The Whole Point; What’s the Climax of a novel? by Victoria Mixon


We must understand, for now, only this one, fundamental thing: the Climax is the real reason we write our stories.

Once upon a time, two teenagers became so distraught over their passion for each other they committed suicide—that’s the premise. Cause? Their parents wouldn’t let them marry or even date—that’s the story. Cause of that? Their families hated each other—that’s the backstory.

—Romeo & Juliet, William ShakespeareOnce upon a time, a man succumbed to idiocy over the death of the woman he loved—that’s the premise. Cause? His rival for her love stole her from him and then killed her in anguish over the betrayal he’d committed against a saintly man—that’s the story. Cause of that? His rival was an old and close friend of his—that’s the backstory.

—The Idiot, Fyodor Dostoevsky

Once upon a time, a woman nearly lost the man she loved through her own machinations—that’s the premise. Cause? She was an inveterate social meddler—that’s the story. Cause of that? Although good-hearted, she had always been spoiled—that’s the backstory.

—Emma, Jane Austen

Once upon a time, a woman became so distraught over her adulterous affair that she committed suicide—that’s the premise. Cause? Society ostracized her for her affair, while at the same time her lover made her intensely jealous—that’s the story. Cause of that? She was a married female aristocrat of nineteenth-century Russia with an intensely passionate nature—that’s the backstory.

—Anna Karenina, Leo Tolstoy

Once upon a time, a man encountered a ghoul and disappeared—that’s the premise. Cause? He was out at night after spending the evening competing with another man for the love of a young woman—that’s the story. Cause of that? He was an unattractive schoolteacher in a highly superstitious time and place, with a ruthless and contemptuous rival—that’s the backstory.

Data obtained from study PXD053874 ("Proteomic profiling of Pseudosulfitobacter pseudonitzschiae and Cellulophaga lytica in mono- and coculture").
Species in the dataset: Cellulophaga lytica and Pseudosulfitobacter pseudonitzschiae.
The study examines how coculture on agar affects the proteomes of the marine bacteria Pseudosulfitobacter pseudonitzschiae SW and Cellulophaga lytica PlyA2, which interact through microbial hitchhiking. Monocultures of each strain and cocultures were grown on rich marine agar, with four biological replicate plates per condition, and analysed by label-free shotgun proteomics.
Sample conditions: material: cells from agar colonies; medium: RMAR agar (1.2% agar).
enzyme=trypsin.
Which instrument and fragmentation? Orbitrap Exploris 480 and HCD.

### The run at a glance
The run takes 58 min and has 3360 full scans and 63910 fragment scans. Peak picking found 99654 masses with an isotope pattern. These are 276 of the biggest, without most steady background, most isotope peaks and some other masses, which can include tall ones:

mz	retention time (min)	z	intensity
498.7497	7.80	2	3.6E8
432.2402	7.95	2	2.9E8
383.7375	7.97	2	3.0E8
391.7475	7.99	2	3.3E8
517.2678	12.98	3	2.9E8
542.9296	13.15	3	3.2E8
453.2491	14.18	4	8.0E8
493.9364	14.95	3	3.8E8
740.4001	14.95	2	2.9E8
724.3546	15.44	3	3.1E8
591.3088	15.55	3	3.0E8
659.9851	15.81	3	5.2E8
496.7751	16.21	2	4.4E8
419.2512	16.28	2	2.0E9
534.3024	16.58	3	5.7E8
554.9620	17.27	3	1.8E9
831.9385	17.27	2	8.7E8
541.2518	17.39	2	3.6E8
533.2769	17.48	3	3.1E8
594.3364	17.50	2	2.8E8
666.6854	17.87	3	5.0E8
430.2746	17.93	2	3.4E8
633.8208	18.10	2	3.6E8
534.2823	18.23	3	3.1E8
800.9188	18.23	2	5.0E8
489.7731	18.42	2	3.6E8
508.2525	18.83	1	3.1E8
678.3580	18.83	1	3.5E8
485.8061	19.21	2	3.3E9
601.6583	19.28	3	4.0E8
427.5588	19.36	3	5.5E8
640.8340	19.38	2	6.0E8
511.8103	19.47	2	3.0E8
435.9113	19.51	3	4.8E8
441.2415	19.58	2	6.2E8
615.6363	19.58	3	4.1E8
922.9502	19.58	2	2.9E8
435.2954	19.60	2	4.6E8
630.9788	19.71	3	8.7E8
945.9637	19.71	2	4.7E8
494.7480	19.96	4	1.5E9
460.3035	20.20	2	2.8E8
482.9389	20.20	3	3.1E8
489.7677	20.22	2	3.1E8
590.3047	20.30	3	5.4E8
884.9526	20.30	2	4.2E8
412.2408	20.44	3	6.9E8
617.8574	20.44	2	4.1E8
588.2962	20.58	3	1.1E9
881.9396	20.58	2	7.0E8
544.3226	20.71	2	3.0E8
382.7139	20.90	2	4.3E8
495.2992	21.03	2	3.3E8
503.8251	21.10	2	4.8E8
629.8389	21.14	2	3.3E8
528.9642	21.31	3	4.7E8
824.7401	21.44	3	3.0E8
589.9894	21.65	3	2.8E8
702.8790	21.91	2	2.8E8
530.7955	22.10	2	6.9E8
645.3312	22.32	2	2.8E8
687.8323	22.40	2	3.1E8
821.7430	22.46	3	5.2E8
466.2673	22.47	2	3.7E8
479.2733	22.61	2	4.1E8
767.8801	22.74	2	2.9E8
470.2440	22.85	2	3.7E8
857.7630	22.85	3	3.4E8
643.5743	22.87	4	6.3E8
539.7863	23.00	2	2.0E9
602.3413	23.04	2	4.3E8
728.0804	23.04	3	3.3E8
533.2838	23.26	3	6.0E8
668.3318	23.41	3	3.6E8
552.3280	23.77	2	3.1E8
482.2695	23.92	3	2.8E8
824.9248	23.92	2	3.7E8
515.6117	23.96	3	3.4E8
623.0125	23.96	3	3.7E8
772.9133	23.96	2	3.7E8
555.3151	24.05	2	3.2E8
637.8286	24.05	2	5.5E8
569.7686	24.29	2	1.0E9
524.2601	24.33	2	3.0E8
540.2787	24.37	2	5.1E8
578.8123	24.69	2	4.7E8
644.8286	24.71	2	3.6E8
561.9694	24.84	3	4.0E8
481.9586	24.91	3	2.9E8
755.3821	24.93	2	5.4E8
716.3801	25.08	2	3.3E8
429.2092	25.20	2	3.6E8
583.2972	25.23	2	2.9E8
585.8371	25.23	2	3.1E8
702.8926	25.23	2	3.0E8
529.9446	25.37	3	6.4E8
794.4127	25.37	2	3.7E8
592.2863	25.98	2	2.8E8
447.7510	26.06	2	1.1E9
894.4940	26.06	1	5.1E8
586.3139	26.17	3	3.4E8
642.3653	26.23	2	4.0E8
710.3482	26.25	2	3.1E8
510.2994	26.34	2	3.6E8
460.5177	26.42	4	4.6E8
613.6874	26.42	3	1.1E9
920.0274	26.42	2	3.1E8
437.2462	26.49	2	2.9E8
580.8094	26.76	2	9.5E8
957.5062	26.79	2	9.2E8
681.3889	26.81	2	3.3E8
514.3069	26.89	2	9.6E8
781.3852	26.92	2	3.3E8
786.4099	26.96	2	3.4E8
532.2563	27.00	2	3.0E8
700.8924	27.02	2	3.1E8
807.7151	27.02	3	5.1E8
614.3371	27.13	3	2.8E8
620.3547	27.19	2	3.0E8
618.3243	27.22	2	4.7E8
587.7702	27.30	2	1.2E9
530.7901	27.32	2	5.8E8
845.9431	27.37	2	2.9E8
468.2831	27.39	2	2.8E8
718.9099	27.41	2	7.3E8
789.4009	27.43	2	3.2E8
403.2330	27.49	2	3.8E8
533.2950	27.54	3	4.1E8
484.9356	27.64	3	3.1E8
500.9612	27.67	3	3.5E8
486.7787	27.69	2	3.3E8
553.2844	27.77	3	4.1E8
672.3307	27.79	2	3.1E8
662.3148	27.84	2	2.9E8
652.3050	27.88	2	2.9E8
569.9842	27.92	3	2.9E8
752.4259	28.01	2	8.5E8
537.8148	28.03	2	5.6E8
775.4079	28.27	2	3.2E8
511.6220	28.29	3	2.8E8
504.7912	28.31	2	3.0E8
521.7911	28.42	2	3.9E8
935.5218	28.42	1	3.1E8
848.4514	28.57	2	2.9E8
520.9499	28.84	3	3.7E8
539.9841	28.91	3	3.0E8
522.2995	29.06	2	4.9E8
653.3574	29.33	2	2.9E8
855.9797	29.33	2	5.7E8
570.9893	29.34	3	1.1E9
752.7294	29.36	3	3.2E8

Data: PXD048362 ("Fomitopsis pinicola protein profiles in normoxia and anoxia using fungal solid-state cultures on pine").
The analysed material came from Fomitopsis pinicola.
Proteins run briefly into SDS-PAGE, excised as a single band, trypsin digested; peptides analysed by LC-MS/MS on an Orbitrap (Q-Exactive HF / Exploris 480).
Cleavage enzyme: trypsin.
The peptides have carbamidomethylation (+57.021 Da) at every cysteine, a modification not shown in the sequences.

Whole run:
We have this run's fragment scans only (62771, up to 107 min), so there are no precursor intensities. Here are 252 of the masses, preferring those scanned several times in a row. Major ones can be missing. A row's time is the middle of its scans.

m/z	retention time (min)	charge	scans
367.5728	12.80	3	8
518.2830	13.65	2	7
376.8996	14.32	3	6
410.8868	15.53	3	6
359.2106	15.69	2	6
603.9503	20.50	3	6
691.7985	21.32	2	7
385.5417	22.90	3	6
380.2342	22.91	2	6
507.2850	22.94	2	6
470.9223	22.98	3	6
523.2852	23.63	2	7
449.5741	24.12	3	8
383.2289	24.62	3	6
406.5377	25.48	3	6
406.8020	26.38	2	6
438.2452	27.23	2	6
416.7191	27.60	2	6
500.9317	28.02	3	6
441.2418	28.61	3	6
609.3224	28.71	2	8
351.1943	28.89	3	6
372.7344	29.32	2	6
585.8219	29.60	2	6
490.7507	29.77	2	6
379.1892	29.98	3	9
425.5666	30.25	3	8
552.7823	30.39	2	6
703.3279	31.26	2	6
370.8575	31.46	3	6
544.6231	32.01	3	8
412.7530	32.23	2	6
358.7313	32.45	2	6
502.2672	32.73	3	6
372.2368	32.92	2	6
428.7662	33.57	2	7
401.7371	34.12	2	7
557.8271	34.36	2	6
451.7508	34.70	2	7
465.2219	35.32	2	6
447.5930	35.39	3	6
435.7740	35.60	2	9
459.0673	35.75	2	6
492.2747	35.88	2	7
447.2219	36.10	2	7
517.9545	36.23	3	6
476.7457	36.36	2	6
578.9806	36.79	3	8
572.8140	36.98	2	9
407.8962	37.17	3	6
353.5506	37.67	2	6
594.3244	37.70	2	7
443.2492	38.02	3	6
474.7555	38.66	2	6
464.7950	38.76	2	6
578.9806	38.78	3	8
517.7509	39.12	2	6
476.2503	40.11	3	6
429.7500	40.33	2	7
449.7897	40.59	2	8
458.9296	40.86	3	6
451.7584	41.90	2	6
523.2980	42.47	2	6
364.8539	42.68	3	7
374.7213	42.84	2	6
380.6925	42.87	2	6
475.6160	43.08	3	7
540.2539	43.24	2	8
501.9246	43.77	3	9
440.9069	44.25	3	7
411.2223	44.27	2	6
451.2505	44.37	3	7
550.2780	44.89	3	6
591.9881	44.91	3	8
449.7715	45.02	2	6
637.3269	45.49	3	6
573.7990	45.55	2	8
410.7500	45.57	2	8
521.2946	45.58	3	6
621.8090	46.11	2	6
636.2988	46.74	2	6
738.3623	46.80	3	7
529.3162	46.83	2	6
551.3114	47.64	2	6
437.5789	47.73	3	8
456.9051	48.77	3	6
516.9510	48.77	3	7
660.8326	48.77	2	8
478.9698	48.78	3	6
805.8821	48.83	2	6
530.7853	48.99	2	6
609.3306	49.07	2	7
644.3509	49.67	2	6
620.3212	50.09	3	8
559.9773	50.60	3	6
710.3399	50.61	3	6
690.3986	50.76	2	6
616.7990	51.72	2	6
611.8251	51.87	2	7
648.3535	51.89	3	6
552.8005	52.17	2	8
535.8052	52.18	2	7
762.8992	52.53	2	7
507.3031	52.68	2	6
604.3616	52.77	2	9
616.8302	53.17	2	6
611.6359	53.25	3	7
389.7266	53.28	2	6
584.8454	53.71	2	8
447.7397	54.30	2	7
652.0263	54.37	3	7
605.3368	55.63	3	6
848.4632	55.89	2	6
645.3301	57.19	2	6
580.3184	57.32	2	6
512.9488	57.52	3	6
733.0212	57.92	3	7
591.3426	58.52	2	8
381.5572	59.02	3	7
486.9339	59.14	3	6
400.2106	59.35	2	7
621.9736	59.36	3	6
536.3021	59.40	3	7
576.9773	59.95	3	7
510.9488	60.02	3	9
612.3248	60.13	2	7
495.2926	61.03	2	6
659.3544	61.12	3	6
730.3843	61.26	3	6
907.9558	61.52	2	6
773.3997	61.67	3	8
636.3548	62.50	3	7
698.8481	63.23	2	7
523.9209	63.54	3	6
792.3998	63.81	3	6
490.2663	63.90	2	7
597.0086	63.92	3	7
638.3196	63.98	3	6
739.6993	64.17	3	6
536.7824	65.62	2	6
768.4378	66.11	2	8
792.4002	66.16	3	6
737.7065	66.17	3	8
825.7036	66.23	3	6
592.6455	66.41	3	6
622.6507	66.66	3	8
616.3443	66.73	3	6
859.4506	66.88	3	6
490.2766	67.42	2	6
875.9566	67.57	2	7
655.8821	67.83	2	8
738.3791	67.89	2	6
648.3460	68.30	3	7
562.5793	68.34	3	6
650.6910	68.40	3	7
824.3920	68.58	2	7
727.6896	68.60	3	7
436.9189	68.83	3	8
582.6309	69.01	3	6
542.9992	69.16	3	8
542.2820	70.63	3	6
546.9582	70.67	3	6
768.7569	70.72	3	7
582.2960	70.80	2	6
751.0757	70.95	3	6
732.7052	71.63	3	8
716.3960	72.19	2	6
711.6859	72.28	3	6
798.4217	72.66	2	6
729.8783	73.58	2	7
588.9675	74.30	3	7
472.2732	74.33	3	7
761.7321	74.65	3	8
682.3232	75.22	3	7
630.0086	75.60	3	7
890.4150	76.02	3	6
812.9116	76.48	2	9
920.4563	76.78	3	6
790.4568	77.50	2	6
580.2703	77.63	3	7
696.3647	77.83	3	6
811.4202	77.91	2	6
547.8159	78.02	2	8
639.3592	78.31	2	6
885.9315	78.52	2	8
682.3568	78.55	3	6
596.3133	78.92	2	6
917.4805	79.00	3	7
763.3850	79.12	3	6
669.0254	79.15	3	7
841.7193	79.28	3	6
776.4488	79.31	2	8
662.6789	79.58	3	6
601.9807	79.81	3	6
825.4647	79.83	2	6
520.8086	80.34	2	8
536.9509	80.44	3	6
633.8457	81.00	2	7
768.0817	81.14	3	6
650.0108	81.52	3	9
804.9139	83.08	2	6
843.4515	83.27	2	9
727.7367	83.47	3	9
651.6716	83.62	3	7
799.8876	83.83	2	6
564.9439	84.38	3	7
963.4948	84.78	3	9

—”The Legend Sleepy Hollow,” Washington Irving








Do you see how the Climax is, bizarrely enough, the premise? We must dwell on this in the depths of our soul until it makes total and complete sense. Mull it over. Meditate upon it. Make it a part of our writing identity. We cannot take this fact too seriously.

The Climax is the whole point. Otherwise, we have no reason for writing any of this.

Our story’s climax is the premise.  I don’t know about the rest of you, but I’d never heard the tip that they will (must) match laid out so clearly before.  It’s seems too simple, too straightforward, doesn’t it?

So I tested this with some of my stories, going in the opposite direction as Victoria with her examples above.  Sure enough, when I described the climax in one short sentence, I’d nailed the premise too.

What can we do with this knowledge?  Plenty.  As Victoria said, the climax is the whole point of the story.  If we’re missing the point, the story will miss its mark.

If our climax doesn’t match our premise, we need to figure out why.  Is our climax not bringing the right conflict to a head?  Is our climax missing a critical piece because all the players aren’t in place?  Has a subplot taken us off-course?

Or if we’re pantsing our way through a story and we’re not sure what the climax should look like, we can try to describe the premise in one sentence.  That’s what the climax should center around.

From the other direction, we now have an easy way to boil down the premise of any story.  Think of the climax and work from there.

So far, I haven’t encountered problems with the two aspects not matching, but by understanding this link, I can bring out my premise (which is often related to theme) to the fullest extent in my climax.  No matter what, I know I’ll never look at climax and premise the same way again.


Victoria Mixon has been a writer and editor for thirty years and is the creator A. Victoria Mixon, Editor, voted one of WritetoDone’s Top 10 Blogs for Writers. She is the author of The Art & Craft of Fiction: A Practitioner’s Manual and the recently-released The Art & Craft of Story: 2nd Practitioner’s Manual, as well as co-author of Children and the Internet: A Zen Guide for Parents and Educators, published by Prentice Hall, for which she is listed in the Who’s Who of America. She spends a lot of time helping writers on Google+ and Twitter.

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